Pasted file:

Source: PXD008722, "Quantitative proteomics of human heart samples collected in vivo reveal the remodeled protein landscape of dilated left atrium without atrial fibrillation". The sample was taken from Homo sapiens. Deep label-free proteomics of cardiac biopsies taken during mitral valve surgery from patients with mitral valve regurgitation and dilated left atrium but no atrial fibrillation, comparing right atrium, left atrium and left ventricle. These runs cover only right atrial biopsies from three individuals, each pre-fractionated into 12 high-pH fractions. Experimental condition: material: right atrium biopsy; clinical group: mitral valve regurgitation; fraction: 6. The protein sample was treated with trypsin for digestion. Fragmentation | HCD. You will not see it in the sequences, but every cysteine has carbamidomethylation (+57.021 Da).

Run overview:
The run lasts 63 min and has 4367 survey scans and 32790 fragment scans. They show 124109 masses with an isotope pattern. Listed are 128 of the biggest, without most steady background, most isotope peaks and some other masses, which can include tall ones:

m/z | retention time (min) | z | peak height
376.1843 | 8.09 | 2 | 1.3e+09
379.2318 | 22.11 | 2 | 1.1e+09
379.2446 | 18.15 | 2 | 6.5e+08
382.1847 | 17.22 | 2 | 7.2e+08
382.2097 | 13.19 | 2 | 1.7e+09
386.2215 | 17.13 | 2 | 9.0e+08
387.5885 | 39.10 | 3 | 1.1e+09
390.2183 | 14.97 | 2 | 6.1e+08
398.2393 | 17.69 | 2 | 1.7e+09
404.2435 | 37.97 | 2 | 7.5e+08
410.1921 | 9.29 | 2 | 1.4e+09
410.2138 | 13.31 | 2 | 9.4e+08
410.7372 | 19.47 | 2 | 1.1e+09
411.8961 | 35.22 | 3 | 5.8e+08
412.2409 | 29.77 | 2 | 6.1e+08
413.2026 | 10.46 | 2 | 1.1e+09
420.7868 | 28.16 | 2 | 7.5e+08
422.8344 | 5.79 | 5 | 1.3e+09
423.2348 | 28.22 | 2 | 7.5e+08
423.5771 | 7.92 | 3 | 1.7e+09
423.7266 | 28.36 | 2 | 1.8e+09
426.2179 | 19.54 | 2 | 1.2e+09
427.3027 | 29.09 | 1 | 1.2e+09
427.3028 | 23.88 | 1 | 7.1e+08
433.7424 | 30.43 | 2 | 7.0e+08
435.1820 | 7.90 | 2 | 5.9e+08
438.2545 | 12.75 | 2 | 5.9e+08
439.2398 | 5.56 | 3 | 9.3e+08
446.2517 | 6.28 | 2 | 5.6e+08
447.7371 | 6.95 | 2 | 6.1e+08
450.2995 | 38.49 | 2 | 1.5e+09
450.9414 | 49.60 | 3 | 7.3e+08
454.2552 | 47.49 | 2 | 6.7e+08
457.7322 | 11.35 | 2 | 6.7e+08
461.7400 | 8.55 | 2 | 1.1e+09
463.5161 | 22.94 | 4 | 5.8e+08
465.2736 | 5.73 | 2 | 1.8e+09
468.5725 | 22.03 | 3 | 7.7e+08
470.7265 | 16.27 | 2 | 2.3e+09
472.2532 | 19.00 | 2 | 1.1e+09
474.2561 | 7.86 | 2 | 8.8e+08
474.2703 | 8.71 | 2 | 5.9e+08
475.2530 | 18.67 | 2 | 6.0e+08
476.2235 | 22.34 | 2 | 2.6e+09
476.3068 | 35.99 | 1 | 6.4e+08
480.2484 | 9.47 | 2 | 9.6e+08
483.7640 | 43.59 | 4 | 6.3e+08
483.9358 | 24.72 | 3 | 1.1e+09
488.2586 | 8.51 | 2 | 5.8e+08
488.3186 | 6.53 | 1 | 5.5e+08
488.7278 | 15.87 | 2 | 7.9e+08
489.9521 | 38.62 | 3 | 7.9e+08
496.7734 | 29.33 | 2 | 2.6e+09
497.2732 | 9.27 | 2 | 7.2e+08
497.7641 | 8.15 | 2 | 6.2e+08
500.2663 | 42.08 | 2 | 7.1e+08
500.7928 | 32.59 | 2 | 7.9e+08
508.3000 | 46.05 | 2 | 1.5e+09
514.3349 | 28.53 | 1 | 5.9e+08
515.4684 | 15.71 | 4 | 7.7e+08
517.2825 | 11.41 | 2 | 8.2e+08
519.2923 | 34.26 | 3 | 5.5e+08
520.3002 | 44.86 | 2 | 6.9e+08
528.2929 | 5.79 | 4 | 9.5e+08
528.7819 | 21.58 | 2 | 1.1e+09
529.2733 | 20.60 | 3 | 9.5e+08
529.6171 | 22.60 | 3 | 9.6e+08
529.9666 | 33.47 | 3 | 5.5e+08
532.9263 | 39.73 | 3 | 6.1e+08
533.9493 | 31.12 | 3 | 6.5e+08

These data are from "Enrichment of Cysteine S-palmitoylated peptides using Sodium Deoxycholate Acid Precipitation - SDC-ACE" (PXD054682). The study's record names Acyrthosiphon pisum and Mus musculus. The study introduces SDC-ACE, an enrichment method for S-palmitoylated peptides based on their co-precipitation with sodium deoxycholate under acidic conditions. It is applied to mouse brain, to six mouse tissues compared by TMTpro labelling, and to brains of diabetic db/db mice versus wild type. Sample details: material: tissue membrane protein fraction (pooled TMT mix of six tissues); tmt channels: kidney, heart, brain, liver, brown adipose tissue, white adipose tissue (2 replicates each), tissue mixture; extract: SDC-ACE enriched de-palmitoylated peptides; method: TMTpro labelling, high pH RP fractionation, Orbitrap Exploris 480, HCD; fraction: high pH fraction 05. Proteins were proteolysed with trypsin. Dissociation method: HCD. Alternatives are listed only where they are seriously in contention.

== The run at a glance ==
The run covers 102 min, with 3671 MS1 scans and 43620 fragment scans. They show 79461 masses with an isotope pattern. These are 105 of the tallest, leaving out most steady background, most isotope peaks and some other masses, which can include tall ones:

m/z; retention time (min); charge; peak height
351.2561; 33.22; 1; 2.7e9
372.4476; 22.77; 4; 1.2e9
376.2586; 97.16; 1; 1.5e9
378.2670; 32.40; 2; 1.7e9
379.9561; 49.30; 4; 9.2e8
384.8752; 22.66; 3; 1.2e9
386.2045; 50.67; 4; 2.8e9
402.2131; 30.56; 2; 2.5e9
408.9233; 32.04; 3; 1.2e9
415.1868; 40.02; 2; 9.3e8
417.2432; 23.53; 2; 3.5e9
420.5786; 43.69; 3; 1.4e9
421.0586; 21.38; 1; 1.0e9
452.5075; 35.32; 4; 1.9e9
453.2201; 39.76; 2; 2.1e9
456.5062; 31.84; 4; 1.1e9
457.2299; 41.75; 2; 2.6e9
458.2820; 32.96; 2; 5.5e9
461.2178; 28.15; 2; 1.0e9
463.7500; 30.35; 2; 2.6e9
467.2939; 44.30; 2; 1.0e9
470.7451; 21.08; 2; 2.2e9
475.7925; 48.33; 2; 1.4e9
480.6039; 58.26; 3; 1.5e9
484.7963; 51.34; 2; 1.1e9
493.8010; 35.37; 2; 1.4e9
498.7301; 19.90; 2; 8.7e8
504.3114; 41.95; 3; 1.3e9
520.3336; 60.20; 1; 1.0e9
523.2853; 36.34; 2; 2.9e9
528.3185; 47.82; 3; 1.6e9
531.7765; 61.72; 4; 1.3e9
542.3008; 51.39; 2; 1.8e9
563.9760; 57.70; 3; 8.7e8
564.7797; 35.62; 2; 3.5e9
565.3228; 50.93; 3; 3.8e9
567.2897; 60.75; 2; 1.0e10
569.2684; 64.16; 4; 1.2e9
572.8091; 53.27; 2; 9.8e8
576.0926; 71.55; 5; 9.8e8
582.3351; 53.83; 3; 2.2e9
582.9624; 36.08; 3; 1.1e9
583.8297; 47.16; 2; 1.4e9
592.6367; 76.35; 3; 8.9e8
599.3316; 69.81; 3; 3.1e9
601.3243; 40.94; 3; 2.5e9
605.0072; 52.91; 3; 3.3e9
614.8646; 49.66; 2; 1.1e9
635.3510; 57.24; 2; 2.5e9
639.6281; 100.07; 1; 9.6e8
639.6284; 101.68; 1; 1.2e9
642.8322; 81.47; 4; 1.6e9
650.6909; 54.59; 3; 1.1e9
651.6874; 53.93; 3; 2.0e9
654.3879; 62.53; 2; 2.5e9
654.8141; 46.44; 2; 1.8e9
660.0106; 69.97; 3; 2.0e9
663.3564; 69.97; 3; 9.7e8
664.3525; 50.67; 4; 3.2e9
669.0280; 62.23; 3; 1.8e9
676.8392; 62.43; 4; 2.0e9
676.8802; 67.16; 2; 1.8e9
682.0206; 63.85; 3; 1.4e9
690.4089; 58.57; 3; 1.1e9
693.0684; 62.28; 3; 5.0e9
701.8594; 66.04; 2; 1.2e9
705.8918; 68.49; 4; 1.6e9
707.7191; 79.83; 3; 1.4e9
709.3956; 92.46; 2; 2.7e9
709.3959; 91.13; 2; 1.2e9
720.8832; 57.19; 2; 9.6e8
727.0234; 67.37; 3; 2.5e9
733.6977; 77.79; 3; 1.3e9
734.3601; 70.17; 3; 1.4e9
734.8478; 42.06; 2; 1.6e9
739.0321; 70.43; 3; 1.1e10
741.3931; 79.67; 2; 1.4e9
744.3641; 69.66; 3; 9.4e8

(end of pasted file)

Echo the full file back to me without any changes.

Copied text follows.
Source: PXD008722, "Quantitative proteomics of human heart samples collected in vivo reveal the remodeled protein landscape of dilated left atrium without atrial fibrillation". The sample was taken from Homo sapiens. Deep label-free proteomics of cardiac biopsies taken during mitral valve surgery from patients with mitral valve regurgitation and dilated left atrium but no atrial fibrillation, comparing right atrium, left atrium and left ventricle. These runs cover only right atrial biopsies from three individuals, each pre-fractionated into 12 high-pH fractions. Experimental condition: material: right atrium biopsy; clinical group: mitral valve regurgitation; fraction: 6. The protein sample was treated with trypsin for digestion. Fragmentation | HCD. You will not see it in the sequences, but every cysteine has carbamidomethylation (+57.021 Da).

Run overview:
The run lasts 63 min and has 4367 survey scans and 32790 fragment scans. They show 124109 masses with an isotope pattern. Listed are 128 of the biggest, without most steady background, most isotope peaks and some other masses, which can include tall ones:

m/z | retention time (min) | z | peak height
376.1843 | 8.09 | 2 | 1.3e+09
379.2318 | 22.11 | 2 | 1.1e+09
379.2446 | 18.15 | 2 | 6.5e+08
382.1847 | 17.22 | 2 | 7.2e+08
382.2097 | 13.19 | 2 | 1.7e+09
386.2215 | 17.13 | 2 | 9.0e+08
387.5885 | 39.10 | 3 | 1.1e+09
390.2183 | 14.97 | 2 | 6.1e+08
398.2393 | 17.69 | 2 | 1.7e+09
404.2435 | 37.97 | 2 | 7.5e+08
410.1921 | 9.29 | 2 | 1.4e+09
410.2138 | 13.31 | 2 | 9.4e+08
410.7372 | 19.47 | 2 | 1.1e+09
411.8961 | 35.22 | 3 | 5.8e+08
412.2409 | 29.77 | 2 | 6.1e+08
413.2026 | 10.46 | 2 | 1.1e+09
420.7868 | 28.16 | 2 | 7.5e+08
422.8344 | 5.79 | 5 | 1.3e+09
423.2348 | 28.22 | 2 | 7.5e+08
423.5771 | 7.92 | 3 | 1.7e+09
423.7266 | 28.36 | 2 | 1.8e+09
426.2179 | 19.54 | 2 | 1.2e+09
427.3027 | 29.09 | 1 | 1.2e+09
427.3028 | 23.88 | 1 | 7.1e+08
433.7424 | 30.43 | 2 | 7.0e+08
435.1820 | 7.90 | 2 | 5.9e+08
438.2545 | 12.75 | 2 | 5.9e+08
439.2398 | 5.56 | 3 | 9.3e+08
446.2517 | 6.28 | 2 | 5.6e+08
447.7371 | 6.95 | 2 | 6.1e+08
450.2995 | 38.49 | 2 | 1.5e+09
450.9414 | 49.60 | 3 | 7.3e+08
454.2552 | 47.49 | 2 | 6.7e+08
457.7322 | 11.35 | 2 | 6.7e+08
461.7400 | 8.55 | 2 | 1.1e+09
463.5161 | 22.94 | 4 | 5.8e+08
465.2736 | 5.73 | 2 | 1.8e+09
468.5725 | 22.03 | 3 | 7.7e+08
470.7265 | 16.27 | 2 | 2.3e+09
472.2532 | 19.00 | 2 | 1.1e+09
474.2561 | 7.86 | 2 | 8.8e+08
474.2703 | 8.71 | 2 | 5.9e+08
475.2530 | 18.67 | 2 | 6.0e+08
476.2235 | 22.34 | 2 | 2.6e+09
476.3068 | 35.99 | 1 | 6.4e+08
480.2484 | 9.47 | 2 | 9.6e+08
483.7640 | 43.59 | 4 | 6.3e+08
483.9358 | 24.72 | 3 | 1.1e+09
488.2586 | 8.51 | 2 | 5.8e+08
488.3186 | 6.53 | 1 | 5.5e+08
488.7278 | 15.87 | 2 | 7.9e+08
489.9521 | 38.62 | 3 | 7.9e+08
496.7734 | 29.33 | 2 | 2.6e+09
497.2732 | 9.27 | 2 | 7.2e+08
497.7641 | 8.15 | 2 | 6.2e+08
500.2663 | 42.08 | 2 | 7.1e+08
500.7928 | 32.59 | 2 | 7.9e+08
508.3000 | 46.05 | 2 | 1.5e+09
514.3349 | 28.53 | 1 | 5.9e+08
515.4684 | 15.71 | 4 | 7.7e+08
517.2825 | 11.41 | 2 | 8.2e+08
519.2923 | 34.26 | 3 | 5.5e+08
520.3002 | 44.86 | 2 | 6.9e+08
528.2929 | 5.79 | 4 | 9.5e+08
528.7819 | 21.58 | 2 | 1.1e+09
529.2733 | 20.60 | 3 | 9.5e+08
529.6171 | 22.60 | 3 | 9.6e+08
529.9666 | 33.47 | 3 | 5.5e+08
532.9263 | 39.73 | 3 | 6.1e+08
533.9493 | 31.12 | 3 | 6.5e+08

These data are from "Enrichment of Cysteine S-palmitoylated peptides using Sodium Deoxycholate Acid Precipitation - SDC-ACE" (PXD054682). The study's record names Acyrthosiphon pisum and Mus musculus. The study introduces SDC-ACE, an enrichment method for S-palmitoylated peptides based on their co-precipitation with sodium deoxycholate under acidic conditions. It is applied to mouse brain, to six mouse tissues compared by TMTpro labelling, and to brains of diabetic db/db mice versus wild type. Sample details: material: tissue membrane protein fraction (pooled TMT mix of six tissues); tmt channels: kidney, heart, brain, liver, brown adipose tissue, white adipose tissue (2 replicates each), tissue mixture; extract: SDC-ACE enriched de-palmitoylated peptides; method: TMTpro labelling, high pH RP fractionation, Orbitrap Exploris 480, HCD; fraction: high pH fraction 05. Proteins were proteolysed with trypsin. Dissociation method: HCD. Alternatives are listed only where they are seriously in contention.

== The run at a glance ==
The run covers 102 min, with 3671 MS1 scans and 43620 fragment scans. They show 79461 masses with an isotope pattern. These are 105 of the tallest, leaving out most steady background, most isotope peaks and some other masses, which can include tall ones:

m/z; retention time (min); charge; peak height
351.2561; 33.22; 1; 2.7e9
372.4476; 22.77; 4; 1.2e9
376.2586; 97.16; 1; 1.5e9
378.2670; 32.40; 2; 1.7e9
379.9561; 49.30; 4; 9.2e8
384.8752; 22.66; 3; 1.2e9
386.2045; 50.67; 4; 2.8e9
402.2131; 30.56; 2; 2.5e9
408.9233; 32.04; 3; 1.2e9
415.1868; 40.02; 2; 9.3e8
417.2432; 23.53; 2; 3.5e9
420.5786; 43.69; 3; 1.4e9
421.0586; 21.38; 1; 1.0e9
452.5075; 35.32; 4; 1.9e9
453.2201; 39.76; 2; 2.1e9
456.5062; 31.84; 4; 1.1e9
457.2299; 41.75; 2; 2.6e9
458.2820; 32.96; 2; 5.5e9
461.2178; 28.15; 2; 1.0e9
463.7500; 30.35; 2; 2.6e9
467.2939; 44.30; 2; 1.0e9
470.7451; 21.08; 2; 2.2e9
475.7925; 48.33; 2; 1.4e9
480.6039; 58.26; 3; 1.5e9
484.7963; 51.34; 2; 1.1e9
493.8010; 35.37; 2; 1.4e9
498.7301; 19.90; 2; 8.7e8
504.3114; 41.95; 3; 1.3e9
520.3336; 60.20; 1; 1.0e9
523.2853; 36.34; 2; 2.9e9
528.3185; 47.82; 3; 1.6e9
531.7765; 61.72; 4; 1.3e9
542.3008; 51.39; 2; 1.8e9
563.9760; 57.70; 3; 8.7e8
564.7797; 35.62; 2; 3.5e9
565.3228; 50.93; 3; 3.8e9
567.2897; 60.75; 2; 1.0e10
569.2684; 64.16; 4; 1.2e9
572.8091; 53.27; 2; 9.8e8
576.0926; 71.55; 5; 9.8e8
582.3351; 53.83; 3; 2.2e9
582.9624; 36.08; 3; 1.1e9
583.8297; 47.16; 2; 1.4e9
592.6367; 76.35; 3; 8.9e8
599.3316; 69.81; 3; 3.1e9
601.3243; 40.94; 3; 2.5e9
605.0072; 52.91; 3; 3.3e9
614.8646; 49.66; 2; 1.1e9
635.3510; 57.24; 2; 2.5e9
639.6281; 100.07; 1; 9.6e8
639.6284; 101.68; 1; 1.2e9
642.8322; 81.47; 4; 1.6e9
650.6909; 54.59; 3; 1.1e9
651.6874; 53.93; 3; 2.0e9
654.3879; 62.53; 2; 2.5e9
654.8141; 46.44; 2; 1.8e9
660.0106; 69.97; 3; 2.0e9
663.3564; 69.97; 3; 9.7e8
664.3525; 50.67; 4; 3.2e9
669.0280; 62.23; 3; 1.8e9
676.8392; 62.43; 4; 2.0e9
676.8802; 67.16; 2; 1.8e9
682.0206; 63.85; 3; 1.4e9
690.4089; 58.57; 3; 1.1e9
693.0684; 62.28; 3; 5.0e9
701.8594; 66.04; 2; 1.2e9
705.8918; 68.49; 4; 1.6e9
707.7191; 79.83; 3; 1.4e9
709.3956; 92.46; 2; 2.7e9
709.3959; 91.13; 2; 1.2e9
720.8832; 57.19; 2; 9.6e8
727.0234; 67.37; 3; 2.5e9
733.6977; 77.79; 3; 1.3e9
734.3601; 70.17; 3; 1.4e9
734.8478; 42.06; 2; 1.6e9
739.0321; 70.43; 3; 1.1e10
741.3931; 79.67; 2; 1.4e9
744.3641; 69.66; 3; 9.4e8